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Paraplegic, 36, turns anger into determination

Published Oct. 13, 2005

Less than two years ago, Jack Reed, active and athletic, stood 6 feet 4. Now he sits in his wheelchair, with his angry lion's head 4{ feet above the floor.

"I'm totally vulnerable, and I'll never get used to it," he says. "If somebody decides to do something to me, there is nothing I can do to stop them."

For the first year after the accident that left him a paraplegic, Reed, 36, was furious _ at fate, at the world that did not share his terrible luck, at himself for not knowing he was diving into Lake Tarpon in a spot that was only 4-feet deep.

"I dealt with things by yelling. It was not a wonderful way to handle my disaster, but sometimes I felt it was the only way I could defend myself."

He spent six months at Bayfront Hospital in St. Petersburg, then four months in a nursing home, waiting to get into the live-in program at Abilities, a training center for the disabled in Clearwater.

"The nursing home was hell. I regressed, mentally, as well as physically.

"The place didn't know how to treat spinal cases. Do you know what it's like when somebody is trying to catheterize you and isn't doing it right? And won't listen when you tell them what should be done?

"So I got a little extreme. How?" He laughs grimly. "I told them to get the blankety-blank out of my room."

He sighs, shrugs. "There were some good people there _ and some that just didn't care."

Reed arrived at Abilities on July 29. "I needed more than training in how to take care of myself. I needed to come to grips with me."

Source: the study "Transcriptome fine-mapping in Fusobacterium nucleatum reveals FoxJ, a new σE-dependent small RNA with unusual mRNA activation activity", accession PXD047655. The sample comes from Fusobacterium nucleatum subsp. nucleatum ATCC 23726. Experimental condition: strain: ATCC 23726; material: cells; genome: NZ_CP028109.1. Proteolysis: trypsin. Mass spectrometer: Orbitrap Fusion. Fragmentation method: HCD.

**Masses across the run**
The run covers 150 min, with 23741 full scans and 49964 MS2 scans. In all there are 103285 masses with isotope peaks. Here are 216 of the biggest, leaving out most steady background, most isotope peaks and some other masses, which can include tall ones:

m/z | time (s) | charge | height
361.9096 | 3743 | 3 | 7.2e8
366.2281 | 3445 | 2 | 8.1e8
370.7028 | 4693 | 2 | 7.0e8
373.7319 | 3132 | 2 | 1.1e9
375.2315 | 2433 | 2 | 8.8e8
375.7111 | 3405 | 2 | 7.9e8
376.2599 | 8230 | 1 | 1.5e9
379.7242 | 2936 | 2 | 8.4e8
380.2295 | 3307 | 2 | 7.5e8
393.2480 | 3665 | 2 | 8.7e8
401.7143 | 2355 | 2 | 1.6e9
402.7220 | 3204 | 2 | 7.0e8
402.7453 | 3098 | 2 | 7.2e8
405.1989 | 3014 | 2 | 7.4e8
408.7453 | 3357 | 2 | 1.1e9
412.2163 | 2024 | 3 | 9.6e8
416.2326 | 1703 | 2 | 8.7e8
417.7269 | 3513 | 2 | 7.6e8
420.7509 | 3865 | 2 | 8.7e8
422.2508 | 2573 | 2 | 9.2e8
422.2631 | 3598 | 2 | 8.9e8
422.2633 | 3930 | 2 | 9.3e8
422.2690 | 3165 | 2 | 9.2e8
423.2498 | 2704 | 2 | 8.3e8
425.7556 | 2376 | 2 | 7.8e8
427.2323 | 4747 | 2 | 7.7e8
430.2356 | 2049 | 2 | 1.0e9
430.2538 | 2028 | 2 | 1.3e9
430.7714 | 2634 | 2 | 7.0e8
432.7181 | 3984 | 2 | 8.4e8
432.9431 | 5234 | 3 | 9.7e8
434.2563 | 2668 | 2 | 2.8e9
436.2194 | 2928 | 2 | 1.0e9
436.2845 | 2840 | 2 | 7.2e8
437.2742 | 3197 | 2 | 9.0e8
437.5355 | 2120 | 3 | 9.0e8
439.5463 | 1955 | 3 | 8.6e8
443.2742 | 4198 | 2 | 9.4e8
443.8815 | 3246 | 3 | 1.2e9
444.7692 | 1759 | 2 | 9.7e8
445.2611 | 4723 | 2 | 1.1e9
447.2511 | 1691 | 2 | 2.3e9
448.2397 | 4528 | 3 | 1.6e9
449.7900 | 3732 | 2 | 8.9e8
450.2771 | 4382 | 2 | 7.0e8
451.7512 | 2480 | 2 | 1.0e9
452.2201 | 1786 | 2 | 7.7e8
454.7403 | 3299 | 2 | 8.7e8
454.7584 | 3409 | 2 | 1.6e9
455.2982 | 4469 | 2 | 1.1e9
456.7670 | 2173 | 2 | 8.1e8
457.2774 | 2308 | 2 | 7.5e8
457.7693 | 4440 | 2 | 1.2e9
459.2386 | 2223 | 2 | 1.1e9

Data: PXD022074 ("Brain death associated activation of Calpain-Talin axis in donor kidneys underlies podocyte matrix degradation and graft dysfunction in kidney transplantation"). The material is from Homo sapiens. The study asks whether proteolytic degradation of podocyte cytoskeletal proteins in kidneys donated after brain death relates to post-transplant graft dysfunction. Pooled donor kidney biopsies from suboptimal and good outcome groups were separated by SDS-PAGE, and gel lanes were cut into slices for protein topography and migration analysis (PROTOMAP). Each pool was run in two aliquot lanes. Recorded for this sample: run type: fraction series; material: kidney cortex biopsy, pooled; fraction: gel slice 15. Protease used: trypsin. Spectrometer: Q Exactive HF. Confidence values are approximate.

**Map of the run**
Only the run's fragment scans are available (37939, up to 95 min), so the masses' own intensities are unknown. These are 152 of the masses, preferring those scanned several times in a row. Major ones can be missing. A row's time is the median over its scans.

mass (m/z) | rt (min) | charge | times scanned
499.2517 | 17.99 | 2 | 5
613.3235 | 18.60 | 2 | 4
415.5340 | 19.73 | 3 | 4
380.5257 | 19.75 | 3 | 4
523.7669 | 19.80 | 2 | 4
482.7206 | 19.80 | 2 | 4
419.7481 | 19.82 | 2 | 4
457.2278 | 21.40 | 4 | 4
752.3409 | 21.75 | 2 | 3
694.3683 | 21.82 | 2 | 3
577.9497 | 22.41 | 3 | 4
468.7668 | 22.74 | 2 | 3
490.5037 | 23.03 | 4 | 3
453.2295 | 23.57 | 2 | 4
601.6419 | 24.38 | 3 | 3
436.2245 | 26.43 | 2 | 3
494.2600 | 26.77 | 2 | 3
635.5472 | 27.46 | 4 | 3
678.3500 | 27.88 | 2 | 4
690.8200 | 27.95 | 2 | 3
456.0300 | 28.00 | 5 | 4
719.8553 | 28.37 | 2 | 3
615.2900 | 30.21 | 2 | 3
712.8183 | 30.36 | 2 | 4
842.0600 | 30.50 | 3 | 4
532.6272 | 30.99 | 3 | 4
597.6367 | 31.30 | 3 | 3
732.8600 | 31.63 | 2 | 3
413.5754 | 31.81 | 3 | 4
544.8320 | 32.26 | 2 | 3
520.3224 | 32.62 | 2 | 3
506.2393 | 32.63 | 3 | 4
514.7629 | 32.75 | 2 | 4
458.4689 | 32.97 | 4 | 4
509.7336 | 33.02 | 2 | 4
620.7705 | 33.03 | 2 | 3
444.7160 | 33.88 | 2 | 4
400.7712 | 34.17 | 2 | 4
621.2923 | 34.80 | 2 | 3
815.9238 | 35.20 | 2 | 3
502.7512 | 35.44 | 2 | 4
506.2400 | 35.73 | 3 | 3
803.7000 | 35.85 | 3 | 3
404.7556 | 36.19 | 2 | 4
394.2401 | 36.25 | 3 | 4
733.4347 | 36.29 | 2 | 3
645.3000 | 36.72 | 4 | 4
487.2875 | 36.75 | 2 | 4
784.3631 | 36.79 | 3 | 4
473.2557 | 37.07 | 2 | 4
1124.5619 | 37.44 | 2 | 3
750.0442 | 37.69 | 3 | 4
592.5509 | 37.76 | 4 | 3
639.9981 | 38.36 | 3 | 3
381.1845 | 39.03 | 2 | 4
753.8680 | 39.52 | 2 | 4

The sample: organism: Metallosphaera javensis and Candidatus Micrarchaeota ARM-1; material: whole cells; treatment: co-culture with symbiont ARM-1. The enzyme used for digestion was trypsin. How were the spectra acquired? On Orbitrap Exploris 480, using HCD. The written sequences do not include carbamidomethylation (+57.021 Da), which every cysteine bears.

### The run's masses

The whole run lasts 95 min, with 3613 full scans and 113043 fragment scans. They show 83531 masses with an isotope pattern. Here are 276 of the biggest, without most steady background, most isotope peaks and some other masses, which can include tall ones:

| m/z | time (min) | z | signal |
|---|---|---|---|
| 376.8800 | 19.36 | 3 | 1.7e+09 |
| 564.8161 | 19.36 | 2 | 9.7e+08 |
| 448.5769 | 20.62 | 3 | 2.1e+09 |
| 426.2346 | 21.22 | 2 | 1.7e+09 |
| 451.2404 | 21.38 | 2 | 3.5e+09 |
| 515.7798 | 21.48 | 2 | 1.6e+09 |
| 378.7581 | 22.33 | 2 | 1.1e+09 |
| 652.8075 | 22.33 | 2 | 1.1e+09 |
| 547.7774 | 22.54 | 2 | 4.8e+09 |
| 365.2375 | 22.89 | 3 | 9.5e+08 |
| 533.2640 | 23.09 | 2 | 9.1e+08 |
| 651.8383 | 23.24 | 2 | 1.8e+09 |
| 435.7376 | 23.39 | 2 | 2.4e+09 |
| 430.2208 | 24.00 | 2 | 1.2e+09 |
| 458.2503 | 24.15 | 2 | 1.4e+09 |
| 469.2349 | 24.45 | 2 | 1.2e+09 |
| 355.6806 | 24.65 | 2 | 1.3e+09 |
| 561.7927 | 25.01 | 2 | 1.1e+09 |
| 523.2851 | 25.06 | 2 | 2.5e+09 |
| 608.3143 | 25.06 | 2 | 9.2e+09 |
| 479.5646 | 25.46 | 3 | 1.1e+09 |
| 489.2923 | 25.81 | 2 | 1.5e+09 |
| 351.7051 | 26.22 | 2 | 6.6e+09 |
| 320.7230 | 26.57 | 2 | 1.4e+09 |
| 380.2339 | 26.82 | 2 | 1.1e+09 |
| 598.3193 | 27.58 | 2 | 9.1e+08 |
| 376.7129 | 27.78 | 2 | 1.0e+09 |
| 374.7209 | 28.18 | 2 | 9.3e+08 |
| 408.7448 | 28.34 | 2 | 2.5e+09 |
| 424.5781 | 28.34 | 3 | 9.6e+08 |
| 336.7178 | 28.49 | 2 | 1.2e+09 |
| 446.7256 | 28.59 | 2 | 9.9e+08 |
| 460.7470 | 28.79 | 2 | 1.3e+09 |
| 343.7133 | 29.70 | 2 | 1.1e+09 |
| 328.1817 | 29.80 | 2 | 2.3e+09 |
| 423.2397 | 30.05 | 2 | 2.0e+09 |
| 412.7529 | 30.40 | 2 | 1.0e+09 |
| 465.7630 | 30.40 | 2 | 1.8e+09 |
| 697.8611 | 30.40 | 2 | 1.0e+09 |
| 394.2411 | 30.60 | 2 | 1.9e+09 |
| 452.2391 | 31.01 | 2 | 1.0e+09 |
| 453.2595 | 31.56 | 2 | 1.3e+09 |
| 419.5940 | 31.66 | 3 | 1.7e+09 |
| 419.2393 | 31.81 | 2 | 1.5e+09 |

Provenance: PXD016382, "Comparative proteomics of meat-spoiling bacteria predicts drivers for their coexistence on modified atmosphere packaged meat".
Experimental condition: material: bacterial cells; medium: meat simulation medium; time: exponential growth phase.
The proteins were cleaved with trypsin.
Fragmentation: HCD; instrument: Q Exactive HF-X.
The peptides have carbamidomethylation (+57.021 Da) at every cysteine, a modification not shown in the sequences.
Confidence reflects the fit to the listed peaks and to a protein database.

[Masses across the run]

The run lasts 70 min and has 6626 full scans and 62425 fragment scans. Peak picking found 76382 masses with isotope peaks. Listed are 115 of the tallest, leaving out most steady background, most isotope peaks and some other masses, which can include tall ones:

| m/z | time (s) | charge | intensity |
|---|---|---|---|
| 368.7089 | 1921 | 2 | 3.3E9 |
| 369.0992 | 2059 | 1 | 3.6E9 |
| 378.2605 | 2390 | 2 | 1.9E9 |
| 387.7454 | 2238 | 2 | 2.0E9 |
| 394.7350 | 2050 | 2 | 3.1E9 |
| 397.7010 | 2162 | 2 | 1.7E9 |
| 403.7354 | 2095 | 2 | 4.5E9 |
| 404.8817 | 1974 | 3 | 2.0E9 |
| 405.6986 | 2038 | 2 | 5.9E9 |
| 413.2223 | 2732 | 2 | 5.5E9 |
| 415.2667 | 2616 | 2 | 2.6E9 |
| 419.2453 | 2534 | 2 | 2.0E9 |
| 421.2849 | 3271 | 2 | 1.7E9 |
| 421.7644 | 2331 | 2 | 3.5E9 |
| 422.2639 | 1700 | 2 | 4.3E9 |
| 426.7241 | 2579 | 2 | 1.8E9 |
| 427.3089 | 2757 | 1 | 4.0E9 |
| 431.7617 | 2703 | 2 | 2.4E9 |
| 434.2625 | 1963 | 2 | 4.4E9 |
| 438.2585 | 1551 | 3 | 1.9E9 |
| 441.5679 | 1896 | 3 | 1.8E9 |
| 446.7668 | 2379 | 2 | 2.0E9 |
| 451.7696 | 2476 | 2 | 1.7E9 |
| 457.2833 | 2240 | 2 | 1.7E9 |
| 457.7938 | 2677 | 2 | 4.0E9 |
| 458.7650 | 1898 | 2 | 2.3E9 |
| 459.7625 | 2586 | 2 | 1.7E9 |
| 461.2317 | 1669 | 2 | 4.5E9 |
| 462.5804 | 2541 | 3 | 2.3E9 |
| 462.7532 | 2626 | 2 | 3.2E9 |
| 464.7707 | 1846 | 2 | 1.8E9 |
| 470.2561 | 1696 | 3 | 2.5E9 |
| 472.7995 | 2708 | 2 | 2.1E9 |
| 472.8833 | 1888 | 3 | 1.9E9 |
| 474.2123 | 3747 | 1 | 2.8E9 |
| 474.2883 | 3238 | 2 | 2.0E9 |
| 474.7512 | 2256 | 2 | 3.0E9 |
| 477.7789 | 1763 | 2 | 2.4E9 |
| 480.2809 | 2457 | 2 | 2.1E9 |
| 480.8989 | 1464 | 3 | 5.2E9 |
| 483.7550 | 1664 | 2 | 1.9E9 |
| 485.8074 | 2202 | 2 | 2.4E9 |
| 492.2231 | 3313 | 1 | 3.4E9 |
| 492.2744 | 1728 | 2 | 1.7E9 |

He did it the hard way _ with anger and defiance and an occasional bout with a bottle or a can.

"I did some drinking," he admits. "Not because I needed to or even wanted to. But they said, "Don't drink,' and that was all I needed to hear. I did it right in the open. I'd sit with a can of Molson right out in the parking lot where everybody could see me."

"He was ornery and difficult," says Frank Delucia of the Abilities staff. Then Delucia smiles; despite all, Reed obviously is one of his favorite clients. "Finally, we told him to behave or get out."

But Reed already was getting his life in order. "I decided I wasn't ready to quit. There were lots of things I wanted to do in the years to come."

He also accepted the fact that he no longer could be as completely in control of his life as he always had preferred. He had been on his own since 18, had worked for Phar-Mor in his native Ohio, had been brought to Florida to be co-manager of the company's store in Countryside.

"I put 10 years of my life into Phar-Mor. Since my accident, I haven't heard from a single person high up in the company."

He doesn't remember a lot about the accident. "I was underwater and not feeling pain. But my body must have been twisted because I could see the backs of my legs.

"I remember somebody pulling me out and a little bit of the helicopter ride." He was in intensive care for two months, on a respirator with his lungs collapsed, in rehab for three months, all at Bayfront.

Then Dr. Karen Williams, who had seen him through terrible days, told him this was pretty much it, he would not get a lot better.

"She was wonderful," he said. "We both cried."

Reed is on the mend. Long before he graduated, last March, he had stopped giving the staff at Abilities a hard time. Now he gives lectures on behalf of the place. He sees his two children often. He was divorced before the accident.

On his own now, Reed shares an apartment with his father in Fort Myers. "I drink lemonade," he says staunchly.

In the fall, he will enter the local community college.